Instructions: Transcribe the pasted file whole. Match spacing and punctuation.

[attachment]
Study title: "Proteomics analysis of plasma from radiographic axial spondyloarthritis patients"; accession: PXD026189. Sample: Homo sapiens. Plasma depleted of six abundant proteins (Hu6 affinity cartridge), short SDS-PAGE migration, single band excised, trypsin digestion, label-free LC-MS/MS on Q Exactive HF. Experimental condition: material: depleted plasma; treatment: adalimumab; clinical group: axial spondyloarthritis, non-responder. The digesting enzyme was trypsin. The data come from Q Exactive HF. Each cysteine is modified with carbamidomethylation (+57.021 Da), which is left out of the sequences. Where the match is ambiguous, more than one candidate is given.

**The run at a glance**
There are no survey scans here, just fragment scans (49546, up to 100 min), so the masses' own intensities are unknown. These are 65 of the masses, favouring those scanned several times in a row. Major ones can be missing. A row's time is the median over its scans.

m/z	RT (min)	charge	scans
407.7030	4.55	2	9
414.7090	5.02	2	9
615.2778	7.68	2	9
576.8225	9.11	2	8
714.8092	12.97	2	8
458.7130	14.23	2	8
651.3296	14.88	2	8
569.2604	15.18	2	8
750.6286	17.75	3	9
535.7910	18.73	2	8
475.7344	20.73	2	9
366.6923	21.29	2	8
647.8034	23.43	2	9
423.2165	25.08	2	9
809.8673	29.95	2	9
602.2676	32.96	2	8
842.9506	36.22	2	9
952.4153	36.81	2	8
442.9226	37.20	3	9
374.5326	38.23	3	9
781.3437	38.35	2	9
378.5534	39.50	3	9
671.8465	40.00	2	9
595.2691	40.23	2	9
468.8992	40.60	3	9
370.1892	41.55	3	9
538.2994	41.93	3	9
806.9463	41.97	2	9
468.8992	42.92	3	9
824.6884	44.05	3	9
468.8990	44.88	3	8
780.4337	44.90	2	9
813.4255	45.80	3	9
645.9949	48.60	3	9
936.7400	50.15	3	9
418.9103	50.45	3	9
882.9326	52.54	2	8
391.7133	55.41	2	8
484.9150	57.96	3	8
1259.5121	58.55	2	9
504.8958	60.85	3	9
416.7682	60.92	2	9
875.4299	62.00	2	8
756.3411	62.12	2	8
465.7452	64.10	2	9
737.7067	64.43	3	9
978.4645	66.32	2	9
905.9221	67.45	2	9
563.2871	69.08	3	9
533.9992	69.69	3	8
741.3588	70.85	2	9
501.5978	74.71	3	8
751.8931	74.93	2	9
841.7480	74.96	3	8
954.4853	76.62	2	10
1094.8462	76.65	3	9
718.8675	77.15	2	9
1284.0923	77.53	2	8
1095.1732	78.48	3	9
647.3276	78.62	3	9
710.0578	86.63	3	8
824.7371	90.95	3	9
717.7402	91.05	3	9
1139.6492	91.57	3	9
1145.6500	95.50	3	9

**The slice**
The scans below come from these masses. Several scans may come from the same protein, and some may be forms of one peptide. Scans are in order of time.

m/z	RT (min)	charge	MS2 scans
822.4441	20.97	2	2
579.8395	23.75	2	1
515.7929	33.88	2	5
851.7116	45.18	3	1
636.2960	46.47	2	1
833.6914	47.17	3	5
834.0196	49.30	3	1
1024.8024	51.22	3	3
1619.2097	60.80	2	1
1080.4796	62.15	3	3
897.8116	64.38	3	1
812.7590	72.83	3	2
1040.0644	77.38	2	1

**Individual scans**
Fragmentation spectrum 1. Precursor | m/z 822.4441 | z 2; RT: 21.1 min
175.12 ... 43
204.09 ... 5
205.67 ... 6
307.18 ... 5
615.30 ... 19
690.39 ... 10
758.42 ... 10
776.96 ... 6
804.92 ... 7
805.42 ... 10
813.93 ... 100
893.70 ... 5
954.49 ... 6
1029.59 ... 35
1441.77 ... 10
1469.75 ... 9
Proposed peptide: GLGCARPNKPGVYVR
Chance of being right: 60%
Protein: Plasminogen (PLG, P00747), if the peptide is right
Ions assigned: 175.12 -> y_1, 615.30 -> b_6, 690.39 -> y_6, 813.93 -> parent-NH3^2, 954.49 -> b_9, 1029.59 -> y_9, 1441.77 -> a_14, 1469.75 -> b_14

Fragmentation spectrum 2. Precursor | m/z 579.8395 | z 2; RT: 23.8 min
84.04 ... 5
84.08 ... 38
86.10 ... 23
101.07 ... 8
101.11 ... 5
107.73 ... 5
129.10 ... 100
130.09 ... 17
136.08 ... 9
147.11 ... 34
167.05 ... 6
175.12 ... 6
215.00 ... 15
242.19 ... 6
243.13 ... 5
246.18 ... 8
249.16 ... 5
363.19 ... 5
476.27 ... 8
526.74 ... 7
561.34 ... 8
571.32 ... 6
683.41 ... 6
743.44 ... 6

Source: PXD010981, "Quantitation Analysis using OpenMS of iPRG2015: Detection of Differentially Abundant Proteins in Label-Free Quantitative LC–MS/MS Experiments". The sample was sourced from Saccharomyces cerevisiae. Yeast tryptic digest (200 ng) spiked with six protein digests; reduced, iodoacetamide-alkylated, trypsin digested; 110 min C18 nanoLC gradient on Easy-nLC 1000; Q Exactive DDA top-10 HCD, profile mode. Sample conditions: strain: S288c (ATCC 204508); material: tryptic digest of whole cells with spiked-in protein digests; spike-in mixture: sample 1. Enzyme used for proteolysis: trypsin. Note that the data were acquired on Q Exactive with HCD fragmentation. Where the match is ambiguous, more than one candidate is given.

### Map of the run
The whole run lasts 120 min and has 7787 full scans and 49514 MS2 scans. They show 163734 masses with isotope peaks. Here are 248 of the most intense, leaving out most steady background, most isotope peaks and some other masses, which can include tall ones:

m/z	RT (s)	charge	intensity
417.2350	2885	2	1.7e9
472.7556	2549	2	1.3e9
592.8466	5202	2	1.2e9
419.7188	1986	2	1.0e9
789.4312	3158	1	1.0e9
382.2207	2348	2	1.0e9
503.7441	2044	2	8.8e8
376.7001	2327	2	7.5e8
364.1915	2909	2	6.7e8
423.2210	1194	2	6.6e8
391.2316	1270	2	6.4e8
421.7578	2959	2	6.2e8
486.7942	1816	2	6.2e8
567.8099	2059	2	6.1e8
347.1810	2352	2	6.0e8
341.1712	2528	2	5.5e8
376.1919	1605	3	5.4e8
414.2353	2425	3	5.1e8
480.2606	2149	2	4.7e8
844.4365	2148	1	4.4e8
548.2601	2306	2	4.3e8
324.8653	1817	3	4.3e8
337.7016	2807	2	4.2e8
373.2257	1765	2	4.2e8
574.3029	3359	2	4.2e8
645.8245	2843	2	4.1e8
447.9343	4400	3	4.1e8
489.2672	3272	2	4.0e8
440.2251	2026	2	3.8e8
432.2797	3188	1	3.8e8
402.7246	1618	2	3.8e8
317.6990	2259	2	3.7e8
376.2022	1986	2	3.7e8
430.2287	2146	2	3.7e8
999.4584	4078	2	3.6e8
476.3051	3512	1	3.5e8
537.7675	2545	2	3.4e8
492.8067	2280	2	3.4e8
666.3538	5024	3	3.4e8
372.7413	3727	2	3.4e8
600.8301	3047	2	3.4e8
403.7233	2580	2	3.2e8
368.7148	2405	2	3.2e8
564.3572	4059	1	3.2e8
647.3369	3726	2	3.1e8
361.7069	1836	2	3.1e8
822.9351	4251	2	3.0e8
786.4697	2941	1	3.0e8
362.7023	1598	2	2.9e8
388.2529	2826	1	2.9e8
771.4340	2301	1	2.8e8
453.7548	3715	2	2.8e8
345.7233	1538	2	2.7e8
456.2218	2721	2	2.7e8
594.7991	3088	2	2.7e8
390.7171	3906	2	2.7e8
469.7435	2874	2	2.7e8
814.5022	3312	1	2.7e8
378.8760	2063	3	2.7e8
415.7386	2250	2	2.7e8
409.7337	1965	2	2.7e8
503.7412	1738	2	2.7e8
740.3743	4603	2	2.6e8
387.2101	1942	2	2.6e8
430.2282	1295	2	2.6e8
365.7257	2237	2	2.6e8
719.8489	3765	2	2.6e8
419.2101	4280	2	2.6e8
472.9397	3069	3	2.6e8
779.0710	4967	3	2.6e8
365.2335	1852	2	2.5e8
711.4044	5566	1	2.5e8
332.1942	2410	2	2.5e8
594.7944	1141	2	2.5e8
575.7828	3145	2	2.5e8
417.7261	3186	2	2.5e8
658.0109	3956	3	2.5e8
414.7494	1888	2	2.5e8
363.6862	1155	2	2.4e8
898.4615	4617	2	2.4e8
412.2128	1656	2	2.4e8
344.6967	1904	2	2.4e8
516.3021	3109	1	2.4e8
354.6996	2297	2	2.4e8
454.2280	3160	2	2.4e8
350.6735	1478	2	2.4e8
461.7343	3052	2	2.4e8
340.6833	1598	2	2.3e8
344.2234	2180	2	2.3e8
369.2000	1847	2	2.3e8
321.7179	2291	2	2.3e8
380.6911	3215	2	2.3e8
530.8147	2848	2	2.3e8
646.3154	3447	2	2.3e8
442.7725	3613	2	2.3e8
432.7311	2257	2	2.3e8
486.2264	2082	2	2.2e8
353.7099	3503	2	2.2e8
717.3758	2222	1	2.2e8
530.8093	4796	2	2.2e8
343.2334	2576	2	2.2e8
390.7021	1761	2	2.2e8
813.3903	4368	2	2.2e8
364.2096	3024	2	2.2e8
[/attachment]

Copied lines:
Study title: "Proteomics analysis of plasma from radiographic axial spondyloarthritis patients"; accession: PXD026189. Sample: Homo sapiens. Plasma depleted of six abundant proteins (Hu6 affinity cartridge), short SDS-PAGE migration, single band excised, trypsin digestion, label-free LC-MS/MS on Q Exactive HF. Experimental condition: material: depleted plasma; treatment: adalimumab; clinical group: axial spondyloarthritis, non-responder. The digesting enzyme was trypsin. The data come from Q Exactive HF. Each cysteine is modified with carbamidomethylation (+57.021 Da), which is left out of the sequences. Where the match is ambiguous, more than one candidate is given.

**The run at a glance**
There are no survey scans here, just fragment scans (49546, up to 100 min), so the masses' own intensities are unknown. These are 65 of the masses, favouring those scanned several times in a row. Major ones can be missing. A row's time is the median over its scans.

m/z	RT (min)	charge	scans
407.7030	4.55	2	9
414.7090	5.02	2	9
615.2778	7.68	2	9
576.8225	9.11	2	8
714.8092	12.97	2	8
458.7130	14.23	2	8
651.3296	14.88	2	8
569.2604	15.18	2	8
750.6286	17.75	3	9
535.7910	18.73	2	8
475.7344	20.73	2	9
366.6923	21.29	2	8
647.8034	23.43	2	9
423.2165	25.08	2	9
809.8673	29.95	2	9
602.2676	32.96	2	8
842.9506	36.22	2	9
952.4153	36.81	2	8
442.9226	37.20	3	9
374.5326	38.23	3	9
781.3437	38.35	2	9
378.5534	39.50	3	9
671.8465	40.00	2	9
595.2691	40.23	2	9
468.8992	40.60	3	9
370.1892	41.55	3	9
538.2994	41.93	3	9
806.9463	41.97	2	9
468.8992	42.92	3	9
824.6884	44.05	3	9
468.8990	44.88	3	8
780.4337	44.90	2	9
813.4255	45.80	3	9
645.9949	48.60	3	9
936.7400	50.15	3	9
418.9103	50.45	3	9
882.9326	52.54	2	8
391.7133	55.41	2	8
484.9150	57.96	3	8
1259.5121	58.55	2	9
504.8958	60.85	3	9
416.7682	60.92	2	9
875.4299	62.00	2	8
756.3411	62.12	2	8
465.7452	64.10	2	9
737.7067	64.43	3	9
978.4645	66.32	2	9
905.9221	67.45	2	9
563.2871	69.08	3	9
533.9992	69.69	3	8
741.3588	70.85	2	9
501.5978	74.71	3	8
751.8931	74.93	2	9
841.7480	74.96	3	8
954.4853	76.62	2	10
1094.8462	76.65	3	9
718.8675	77.15	2	9
1284.0923	77.53	2	8
1095.1732	78.48	3	9
647.3276	78.62	3	9
710.0578	86.63	3	8
824.7371	90.95	3	9
717.7402	91.05	3	9
1139.6492	91.57	3	9
1145.6500	95.50	3	9

**The slice**
The scans below come from these masses. Several scans may come from the same protein, and some may be forms of one peptide. Scans are in order of time.

m/z	RT (min)	charge	MS2 scans
822.4441	20.97	2	2
579.8395	23.75	2	1
515.7929	33.88	2	5
851.7116	45.18	3	1
636.2960	46.47	2	1
833.6914	47.17	3	5
834.0196	49.30	3	1
1024.8024	51.22	3	3
1619.2097	60.80	2	1
1080.4796	62.15	3	3
897.8116	64.38	3	1
812.7590	72.83	3	2
1040.0644	77.38	2	1

**Individual scans**
Fragmentation spectrum 1. Precursor | m/z 822.4441 | z 2; RT: 21.1 min
175.12 ... 43
204.09 ... 5
205.67 ... 6
307.18 ... 5
615.30 ... 19
690.39 ... 10
758.42 ... 10
776.96 ... 6
804.92 ... 7
805.42 ... 10
813.93 ... 100
893.70 ... 5
954.49 ... 6
1029.59 ... 35
1441.77 ... 10
1469.75 ... 9
Proposed peptide: GLGCARPNKPGVYVR
Chance of being right: 60%
Protein: Plasminogen (PLG, P00747), if the peptide is right
Ions assigned: 175.12 -> y_1, 615.30 -> b_6, 690.39 -> y_6, 813.93 -> parent-NH3^2, 954.49 -> b_9, 1029.59 -> y_9, 1441.77 -> a_14, 1469.75 -> b_14

Fragmentation spectrum 2. Precursor | m/z 579.8395 | z 2; RT: 23.8 min
84.04 ... 5
84.08 ... 38
86.10 ... 23
101.07 ... 8
101.11 ... 5
107.73 ... 5
129.10 ... 100
130.09 ... 17
136.08 ... 9
147.11 ... 34
167.05 ... 6
175.12 ... 6
215.00 ... 15
242.19 ... 6
243.13 ... 5
246.18 ... 8
249.16 ... 5
363.19 ... 5
476.27 ... 8
526.74 ... 7
561.34 ... 8
571.32 ... 6
683.41 ... 6
743.44 ... 6

Source: PXD010981, "Quantitation Analysis using OpenMS of iPRG2015: Detection of Differentially Abundant Proteins in Label-Free Quantitative LC–MS/MS Experiments". The sample was sourced from Saccharomyces cerevisiae. Yeast tryptic digest (200 ng) spiked with six protein digests; reduced, iodoacetamide-alkylated, trypsin digested; 110 min C18 nanoLC gradient on Easy-nLC 1000; Q Exactive DDA top-10 HCD, profile mode. Sample conditions: strain: S288c (ATCC 204508); material: tryptic digest of whole cells with spiked-in protein digests; spike-in mixture: sample 1. Enzyme used for proteolysis: trypsin. Note that the data were acquired on Q Exactive with HCD fragmentation. Where the match is ambiguous, more than one candidate is given.

### Map of the run
The whole run lasts 120 min and has 7787 full scans and 49514 MS2 scans. They show 163734 masses with isotope peaks. Here are 248 of the most intense, leaving out most steady background, most isotope peaks and some other masses, which can include tall ones:

m/z	RT (s)	charge	intensity
417.2350	2885	2	1.7e9
472.7556	2549	2	1.3e9
592.8466	5202	2	1.2e9
419.7188	1986	2	1.0e9
789.4312	3158	1	1.0e9
382.2207	2348	2	1.0e9
503.7441	2044	2	8.8e8
376.7001	2327	2	7.5e8
364.1915	2909	2	6.7e8
423.2210	1194	2	6.6e8
391.2316	1270	2	6.4e8
421.7578	2959	2	6.2e8
486.7942	1816	2	6.2e8
567.8099	2059	2	6.1e8
347.1810	2352	2	6.0e8
341.1712	2528	2	5.5e8
376.1919	1605	3	5.4e8
414.2353	2425	3	5.1e8
480.2606	2149	2	4.7e8
844.4365	2148	1	4.4e8
548.2601	2306	2	4.3e8
324.8653	1817	3	4.3e8
337.7016	2807	2	4.2e8
373.2257	1765	2	4.2e8
574.3029	3359	2	4.2e8
645.8245	2843	2	4.1e8
447.9343	4400	3	4.1e8
489.2672	3272	2	4.0e8
440.2251	2026	2	3.8e8
432.2797	3188	1	3.8e8
402.7246	1618	2	3.8e8
317.6990	2259	2	3.7e8
376.2022	1986	2	3.7e8
430.2287	2146	2	3.7e8
999.4584	4078	2	3.6e8
476.3051	3512	1	3.5e8
537.7675	2545	2	3.4e8
492.8067	2280	2	3.4e8
666.3538	5024	3	3.4e8
372.7413	3727	2	3.4e8
600.8301	3047	2	3.4e8
403.7233	2580	2	3.2e8
368.7148	2405	2	3.2e8
564.3572	4059	1	3.2e8
647.3369	3726	2	3.1e8
361.7069	1836	2	3.1e8
822.9351	4251	2	3.0e8
786.4697	2941	1	3.0e8
362.7023	1598	2	2.9e8
388.2529	2826	1	2.9e8
771.4340	2301	1	2.8e8
453.7548	3715	2	2.8e8
345.7233	1538	2	2.7e8
456.2218	2721	2	2.7e8
594.7991	3088	2	2.7e8
390.7171	3906	2	2.7e8
469.7435	2874	2	2.7e8
814.5022	3312	1	2.7e8
378.8760	2063	3	2.7e8
415.7386	2250	2	2.7e8
409.7337	1965	2	2.7e8
503.7412	1738	2	2.7e8
740.3743	4603	2	2.6e8
387.2101	1942	2	2.6e8
430.2282	1295	2	2.6e8
365.7257	2237	2	2.6e8
719.8489	3765	2	2.6e8
419.2101	4280	2	2.6e8
472.9397	3069	3	2.6e8
779.0710	4967	3	2.6e8
365.2335	1852	2	2.5e8
711.4044	5566	1	2.5e8
332.1942	2410	2	2.5e8
594.7944	1141	2	2.5e8
575.7828	3145	2	2.5e8
417.7261	3186	2	2.5e8
658.0109	3956	3	2.5e8
414.7494	1888	2	2.5e8
363.6862	1155	2	2.4e8
898.4615	4617	2	2.4e8
412.2128	1656	2	2.4e8
344.6967	1904	2	2.4e8
516.3021	3109	1	2.4e8
354.6996	2297	2	2.4e8
454.2280	3160	2	2.4e8
350.6735	1478	2	2.4e8
461.7343	3052	2	2.4e8
340.6833	1598	2	2.3e8
344.2234	2180	2	2.3e8
369.2000	1847	2	2.3e8
321.7179	2291	2	2.3e8
380.6911	3215	2	2.3e8
530.8147	2848	2	2.3e8
646.3154	3447	2	2.3e8
442.7725	3613	2	2.3e8
432.7311	2257	2	2.3e8
486.2264	2082	2	2.2e8
353.7099	3503	2	2.2e8
717.3758	2222	1	2.2e8
530.8093	4796	2	2.2e8
343.2334	2576	2	2.2e8
390.7021	1761	2	2.2e8
813.3903	4368	2	2.2e8
364.2096	3024	2	2.2e8